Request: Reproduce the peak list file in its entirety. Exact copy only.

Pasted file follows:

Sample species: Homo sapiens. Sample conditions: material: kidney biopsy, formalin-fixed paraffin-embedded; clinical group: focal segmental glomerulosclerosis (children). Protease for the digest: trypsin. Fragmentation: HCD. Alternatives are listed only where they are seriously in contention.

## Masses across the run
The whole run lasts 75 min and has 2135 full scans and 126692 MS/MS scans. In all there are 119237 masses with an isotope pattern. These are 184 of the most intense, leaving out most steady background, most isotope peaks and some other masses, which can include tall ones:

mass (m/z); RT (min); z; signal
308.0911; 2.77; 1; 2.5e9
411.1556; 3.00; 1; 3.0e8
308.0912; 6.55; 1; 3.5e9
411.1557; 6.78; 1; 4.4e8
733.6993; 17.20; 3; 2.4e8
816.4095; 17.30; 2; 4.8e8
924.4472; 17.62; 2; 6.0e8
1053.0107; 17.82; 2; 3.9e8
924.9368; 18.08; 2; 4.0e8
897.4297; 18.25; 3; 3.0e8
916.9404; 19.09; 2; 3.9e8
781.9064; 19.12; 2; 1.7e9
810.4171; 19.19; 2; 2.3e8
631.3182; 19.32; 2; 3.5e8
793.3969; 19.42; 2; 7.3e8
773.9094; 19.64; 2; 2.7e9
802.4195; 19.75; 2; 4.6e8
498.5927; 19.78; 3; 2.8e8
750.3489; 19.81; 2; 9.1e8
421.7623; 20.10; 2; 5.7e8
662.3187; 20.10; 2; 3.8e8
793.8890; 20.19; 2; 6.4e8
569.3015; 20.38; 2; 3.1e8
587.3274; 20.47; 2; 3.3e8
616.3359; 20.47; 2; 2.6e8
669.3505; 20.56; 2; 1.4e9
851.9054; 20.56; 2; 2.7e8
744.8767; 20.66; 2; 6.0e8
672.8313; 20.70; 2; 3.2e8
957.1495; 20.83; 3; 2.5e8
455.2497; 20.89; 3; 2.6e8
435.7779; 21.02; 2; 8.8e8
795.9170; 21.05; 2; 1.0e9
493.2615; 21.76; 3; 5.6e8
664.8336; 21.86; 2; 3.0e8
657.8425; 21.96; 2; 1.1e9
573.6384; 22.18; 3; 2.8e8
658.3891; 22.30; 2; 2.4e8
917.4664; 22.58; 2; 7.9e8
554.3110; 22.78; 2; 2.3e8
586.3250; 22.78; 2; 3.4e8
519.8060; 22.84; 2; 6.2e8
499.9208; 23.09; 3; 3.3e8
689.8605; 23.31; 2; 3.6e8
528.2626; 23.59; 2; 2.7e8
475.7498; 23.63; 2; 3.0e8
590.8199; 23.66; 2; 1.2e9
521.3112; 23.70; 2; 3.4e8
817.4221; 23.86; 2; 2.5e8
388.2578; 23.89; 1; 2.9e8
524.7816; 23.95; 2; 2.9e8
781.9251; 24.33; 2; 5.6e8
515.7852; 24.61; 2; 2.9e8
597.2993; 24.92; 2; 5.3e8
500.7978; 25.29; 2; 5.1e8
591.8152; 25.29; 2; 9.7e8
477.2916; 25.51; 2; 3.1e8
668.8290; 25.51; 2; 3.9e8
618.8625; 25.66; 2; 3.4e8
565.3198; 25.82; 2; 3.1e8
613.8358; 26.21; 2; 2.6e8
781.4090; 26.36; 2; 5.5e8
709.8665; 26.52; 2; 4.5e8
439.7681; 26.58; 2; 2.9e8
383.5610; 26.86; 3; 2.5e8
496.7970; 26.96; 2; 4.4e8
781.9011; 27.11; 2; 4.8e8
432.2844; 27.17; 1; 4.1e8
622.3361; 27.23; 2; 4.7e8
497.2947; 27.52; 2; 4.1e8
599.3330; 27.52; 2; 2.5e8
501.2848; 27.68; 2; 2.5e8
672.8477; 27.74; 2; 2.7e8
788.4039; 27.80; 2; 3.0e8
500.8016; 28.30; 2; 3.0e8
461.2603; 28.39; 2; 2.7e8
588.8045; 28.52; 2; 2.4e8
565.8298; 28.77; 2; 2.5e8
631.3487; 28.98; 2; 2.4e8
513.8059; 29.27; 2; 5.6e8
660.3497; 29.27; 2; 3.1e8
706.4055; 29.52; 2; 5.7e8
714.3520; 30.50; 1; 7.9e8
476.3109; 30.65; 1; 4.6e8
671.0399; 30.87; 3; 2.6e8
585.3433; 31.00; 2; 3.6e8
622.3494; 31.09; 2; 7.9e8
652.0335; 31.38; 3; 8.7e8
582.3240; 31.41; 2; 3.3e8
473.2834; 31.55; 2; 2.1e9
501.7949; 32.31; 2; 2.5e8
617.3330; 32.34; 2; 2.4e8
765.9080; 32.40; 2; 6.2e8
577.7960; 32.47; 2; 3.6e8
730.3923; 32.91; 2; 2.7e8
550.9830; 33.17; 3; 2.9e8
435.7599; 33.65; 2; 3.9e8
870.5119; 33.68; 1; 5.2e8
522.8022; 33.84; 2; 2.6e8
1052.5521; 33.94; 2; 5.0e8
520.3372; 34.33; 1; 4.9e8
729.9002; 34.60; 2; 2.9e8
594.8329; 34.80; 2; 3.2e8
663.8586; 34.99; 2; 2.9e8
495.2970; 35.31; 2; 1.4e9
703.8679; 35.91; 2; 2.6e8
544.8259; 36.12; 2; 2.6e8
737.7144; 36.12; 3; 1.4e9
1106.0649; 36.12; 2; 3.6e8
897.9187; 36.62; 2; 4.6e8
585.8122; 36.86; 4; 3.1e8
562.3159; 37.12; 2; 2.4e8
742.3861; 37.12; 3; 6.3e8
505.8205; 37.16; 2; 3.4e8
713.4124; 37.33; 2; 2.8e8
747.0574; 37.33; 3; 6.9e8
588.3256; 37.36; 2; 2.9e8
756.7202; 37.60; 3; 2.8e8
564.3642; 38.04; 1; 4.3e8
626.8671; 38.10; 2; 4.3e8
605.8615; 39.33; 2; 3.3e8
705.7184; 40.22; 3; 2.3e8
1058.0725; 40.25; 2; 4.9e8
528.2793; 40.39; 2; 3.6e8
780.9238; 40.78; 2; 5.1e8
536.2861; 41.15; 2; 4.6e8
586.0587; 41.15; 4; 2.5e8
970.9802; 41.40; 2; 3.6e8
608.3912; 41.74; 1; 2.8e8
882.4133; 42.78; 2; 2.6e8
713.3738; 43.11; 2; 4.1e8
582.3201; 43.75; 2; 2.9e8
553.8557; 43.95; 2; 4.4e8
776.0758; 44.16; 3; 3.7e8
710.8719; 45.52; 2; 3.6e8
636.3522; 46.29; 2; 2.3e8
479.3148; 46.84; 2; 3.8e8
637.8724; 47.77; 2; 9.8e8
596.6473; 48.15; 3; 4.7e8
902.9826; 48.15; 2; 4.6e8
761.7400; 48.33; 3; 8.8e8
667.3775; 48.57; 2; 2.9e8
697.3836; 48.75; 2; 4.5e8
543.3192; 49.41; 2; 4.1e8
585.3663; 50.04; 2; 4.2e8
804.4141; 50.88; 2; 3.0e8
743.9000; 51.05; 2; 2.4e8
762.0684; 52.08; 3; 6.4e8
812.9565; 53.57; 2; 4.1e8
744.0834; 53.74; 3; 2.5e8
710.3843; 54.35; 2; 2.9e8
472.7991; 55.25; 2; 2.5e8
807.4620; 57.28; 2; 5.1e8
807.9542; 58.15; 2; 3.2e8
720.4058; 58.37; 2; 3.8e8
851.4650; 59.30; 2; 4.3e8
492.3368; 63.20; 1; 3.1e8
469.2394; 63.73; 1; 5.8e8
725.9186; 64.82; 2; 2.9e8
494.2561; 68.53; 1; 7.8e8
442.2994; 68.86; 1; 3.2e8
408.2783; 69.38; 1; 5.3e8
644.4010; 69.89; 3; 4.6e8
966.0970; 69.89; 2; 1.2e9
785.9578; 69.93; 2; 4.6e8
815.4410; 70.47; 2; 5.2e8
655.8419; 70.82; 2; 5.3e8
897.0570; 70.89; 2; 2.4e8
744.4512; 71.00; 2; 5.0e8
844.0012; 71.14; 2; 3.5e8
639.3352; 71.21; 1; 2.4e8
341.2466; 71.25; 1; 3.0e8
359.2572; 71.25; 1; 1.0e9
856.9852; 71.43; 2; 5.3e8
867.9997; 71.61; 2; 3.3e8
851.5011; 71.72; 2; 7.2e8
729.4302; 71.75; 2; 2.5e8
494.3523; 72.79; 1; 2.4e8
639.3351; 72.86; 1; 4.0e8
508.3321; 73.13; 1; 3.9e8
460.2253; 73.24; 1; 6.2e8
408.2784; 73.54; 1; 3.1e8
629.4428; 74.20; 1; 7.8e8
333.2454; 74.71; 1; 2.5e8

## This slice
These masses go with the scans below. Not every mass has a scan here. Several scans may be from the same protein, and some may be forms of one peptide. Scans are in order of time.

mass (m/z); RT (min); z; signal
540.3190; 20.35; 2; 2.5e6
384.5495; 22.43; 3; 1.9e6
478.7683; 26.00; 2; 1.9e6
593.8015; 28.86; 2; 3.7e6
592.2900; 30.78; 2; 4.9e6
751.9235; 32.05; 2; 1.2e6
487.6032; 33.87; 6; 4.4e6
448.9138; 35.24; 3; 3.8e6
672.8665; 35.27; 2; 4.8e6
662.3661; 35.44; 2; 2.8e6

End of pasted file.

Sample species: Homo sapiens. Sample conditions: material: kidney biopsy, formalin-fixed paraffin-embedded; clinical group: focal segmental glomerulosclerosis (children). Protease for the digest: trypsin. Fragmentation: HCD. Alternatives are listed only where they are seriously in contention.

## Masses across the run
The whole run lasts 75 min and has 2135 full scans and 126692 MS/MS scans. In all there are 119237 masses with an isotope pattern. These are 184 of the most intense, leaving out most steady background, most isotope peaks and some other masses, which can include tall ones:

mass (m/z); RT (min); z; signal
308.0911; 2.77; 1; 2.5e9
411.1556; 3.00; 1; 3.0e8
308.0912; 6.55; 1; 3.5e9
411.1557; 6.78; 1; 4.4e8
733.6993; 17.20; 3; 2.4e8
816.4095; 17.30; 2; 4.8e8
924.4472; 17.62; 2; 6.0e8
1053.0107; 17.82; 2; 3.9e8
924.9368; 18.08; 2; 4.0e8
897.4297; 18.25; 3; 3.0e8
916.9404; 19.09; 2; 3.9e8
781.9064; 19.12; 2; 1.7e9
810.4171; 19.19; 2; 2.3e8
631.3182; 19.32; 2; 3.5e8
793.3969; 19.42; 2; 7.3e8
773.9094; 19.64; 2; 2.7e9
802.4195; 19.75; 2; 4.6e8
498.5927; 19.78; 3; 2.8e8
750.3489; 19.81; 2; 9.1e8
421.7623; 20.10; 2; 5.7e8
662.3187; 20.10; 2; 3.8e8
793.8890; 20.19; 2; 6.4e8
569.3015; 20.38; 2; 3.1e8
587.3274; 20.47; 2; 3.3e8
616.3359; 20.47; 2; 2.6e8
669.3505; 20.56; 2; 1.4e9
851.9054; 20.56; 2; 2.7e8
744.8767; 20.66; 2; 6.0e8
672.8313; 20.70; 2; 3.2e8
957.1495; 20.83; 3; 2.5e8
455.2497; 20.89; 3; 2.6e8
435.7779; 21.02; 2; 8.8e8
795.9170; 21.05; 2; 1.0e9
493.2615; 21.76; 3; 5.6e8
664.8336; 21.86; 2; 3.0e8
657.8425; 21.96; 2; 1.1e9
573.6384; 22.18; 3; 2.8e8
658.3891; 22.30; 2; 2.4e8
917.4664; 22.58; 2; 7.9e8
554.3110; 22.78; 2; 2.3e8
586.3250; 22.78; 2; 3.4e8
519.8060; 22.84; 2; 6.2e8
499.9208; 23.09; 3; 3.3e8
689.8605; 23.31; 2; 3.6e8
528.2626; 23.59; 2; 2.7e8
475.7498; 23.63; 2; 3.0e8
590.8199; 23.66; 2; 1.2e9
521.3112; 23.70; 2; 3.4e8
817.4221; 23.86; 2; 2.5e8
388.2578; 23.89; 1; 2.9e8
524.7816; 23.95; 2; 2.9e8
781.9251; 24.33; 2; 5.6e8
515.7852; 24.61; 2; 2.9e8
597.2993; 24.92; 2; 5.3e8
500.7978; 25.29; 2; 5.1e8
591.8152; 25.29; 2; 9.7e8
477.2916; 25.51; 2; 3.1e8
668.8290; 25.51; 2; 3.9e8
618.8625; 25.66; 2; 3.4e8
565.3198; 25.82; 2; 3.1e8
613.8358; 26.21; 2; 2.6e8
781.4090; 26.36; 2; 5.5e8
709.8665; 26.52; 2; 4.5e8
439.7681; 26.58; 2; 2.9e8
383.5610; 26.86; 3; 2.5e8
496.7970; 26.96; 2; 4.4e8
781.9011; 27.11; 2; 4.8e8
432.2844; 27.17; 1; 4.1e8
622.3361; 27.23; 2; 4.7e8
497.2947; 27.52; 2; 4.1e8
599.3330; 27.52; 2; 2.5e8
501.2848; 27.68; 2; 2.5e8
672.8477; 27.74; 2; 2.7e8
788.4039; 27.80; 2; 3.0e8
500.8016; 28.30; 2; 3.0e8
461.2603; 28.39; 2; 2.7e8
588.8045; 28.52; 2; 2.4e8
565.8298; 28.77; 2; 2.5e8
631.3487; 28.98; 2; 2.4e8
513.8059; 29.27; 2; 5.6e8
660.3497; 29.27; 2; 3.1e8
706.4055; 29.52; 2; 5.7e8
714.3520; 30.50; 1; 7.9e8
476.3109; 30.65; 1; 4.6e8
671.0399; 30.87; 3; 2.6e8
585.3433; 31.00; 2; 3.6e8
622.3494; 31.09; 2; 7.9e8
652.0335; 31.38; 3; 8.7e8
582.3240; 31.41; 2; 3.3e8
473.2834; 31.55; 2; 2.1e9
501.7949; 32.31; 2; 2.5e8
617.3330; 32.34; 2; 2.4e8
765.9080; 32.40; 2; 6.2e8
577.7960; 32.47; 2; 3.6e8
730.3923; 32.91; 2; 2.7e8
550.9830; 33.17; 3; 2.9e8
435.7599; 33.65; 2; 3.9e8
870.5119; 33.68; 1; 5.2e8
522.8022; 33.84; 2; 2.6e8
1052.5521; 33.94; 2; 5.0e8
520.3372; 34.33; 1; 4.9e8
729.9002; 34.60; 2; 2.9e8
594.8329; 34.80; 2; 3.2e8
663.8586; 34.99; 2; 2.9e8
495.2970; 35.31; 2; 1.4e9
703.8679; 35.91; 2; 2.6e8
544.8259; 36.12; 2; 2.6e8
737.7144; 36.12; 3; 1.4e9
1106.0649; 36.12; 2; 3.6e8
897.9187; 36.62; 2; 4.6e8
585.8122; 36.86; 4; 3.1e8
562.3159; 37.12; 2; 2.4e8
742.3861; 37.12; 3; 6.3e8
505.8205; 37.16; 2; 3.4e8
713.4124; 37.33; 2; 2.8e8
747.0574; 37.33; 3; 6.9e8
588.3256; 37.36; 2; 2.9e8
756.7202; 37.60; 3; 2.8e8
564.3642; 38.04; 1; 4.3e8
626.8671; 38.10; 2; 4.3e8
605.8615; 39.33; 2; 3.3e8
705.7184; 40.22; 3; 2.3e8
1058.0725; 40.25; 2; 4.9e8
528.2793; 40.39; 2; 3.6e8
780.9238; 40.78; 2; 5.1e8
536.2861; 41.15; 2; 4.6e8
586.0587; 41.15; 4; 2.5e8
970.9802; 41.40; 2; 3.6e8
608.3912; 41.74; 1; 2.8e8
882.4133; 42.78; 2; 2.6e8
713.3738; 43.11; 2; 4.1e8
582.3201; 43.75; 2; 2.9e8
553.8557; 43.95; 2; 4.4e8
776.0758; 44.16; 3; 3.7e8
710.8719; 45.52; 2; 3.6e8
636.3522; 46.29; 2; 2.3e8
479.3148; 46.84; 2; 3.8e8
637.8724; 47.77; 2; 9.8e8
596.6473; 48.15; 3; 4.7e8
902.9826; 48.15; 2; 4.6e8
761.7400; 48.33; 3; 8.8e8
667.3775; 48.57; 2; 2.9e8
697.3836; 48.75; 2; 4.5e8
543.3192; 49.41; 2; 4.1e8
585.3663; 50.04; 2; 4.2e8
804.4141; 50.88; 2; 3.0e8
743.9000; 51.05; 2; 2.4e8
762.0684; 52.08; 3; 6.4e8
812.9565; 53.57; 2; 4.1e8
744.0834; 53.74; 3; 2.5e8
710.3843; 54.35; 2; 2.9e8
472.7991; 55.25; 2; 2.5e8
807.4620; 57.28; 2; 5.1e8
807.9542; 58.15; 2; 3.2e8
720.4058; 58.37; 2; 3.8e8
851.4650; 59.30; 2; 4.3e8
492.3368; 63.20; 1; 3.1e8
469.2394; 63.73; 1; 5.8e8
725.9186; 64.82; 2; 2.9e8
494.2561; 68.53; 1; 7.8e8
442.2994; 68.86; 1; 3.2e8
408.2783; 69.38; 1; 5.3e8
644.4010; 69.89; 3; 4.6e8
966.0970; 69.89; 2; 1.2e9
785.9578; 69.93; 2; 4.6e8
815.4410; 70.47; 2; 5.2e8
655.8419; 70.82; 2; 5.3e8
897.0570; 70.89; 2; 2.4e8
744.4512; 71.00; 2; 5.0e8
844.0012; 71.14; 2; 3.5e8
639.3352; 71.21; 1; 2.4e8
341.2466; 71.25; 1; 3.0e8
359.2572; 71.25; 1; 1.0e9
856.9852; 71.43; 2; 5.3e8
867.9997; 71.61; 2; 3.3e8
851.5011; 71.72; 2; 7.2e8
729.4302; 71.75; 2; 2.5e8
494.3523; 72.79; 1; 2.4e8
639.3351; 72.86; 1; 4.0e8
508.3321; 73.13; 1; 3.9e8
460.2253; 73.24; 1; 6.2e8
408.2784; 73.54; 1; 3.1e8
629.4428; 74.20; 1; 7.8e8
333.2454; 74.71; 1; 2.5e8

## This slice
These masses go with the scans below. Not every mass has a scan here. Several scans may be from the same protein, and some may be forms of one peptide. Scans are in order of time.

mass (m/z); RT (min); z; signal
540.3190; 20.35; 2; 2.5e6
384.5495; 22.43; 3; 1.9e6
478.7683; 26.00; 2; 1.9e6
593.8015; 28.86; 2; 3.7e6
592.2900; 30.78; 2; 4.9e6
751.9235; 32.05; 2; 1.2e6
487.6032; 33.87; 6; 4.4e6
448.9138; 35.24; 3; 3.8e6
672.8665; 35.27; 2; 4.8e6
662.3661; 35.44; 2; 2.8e6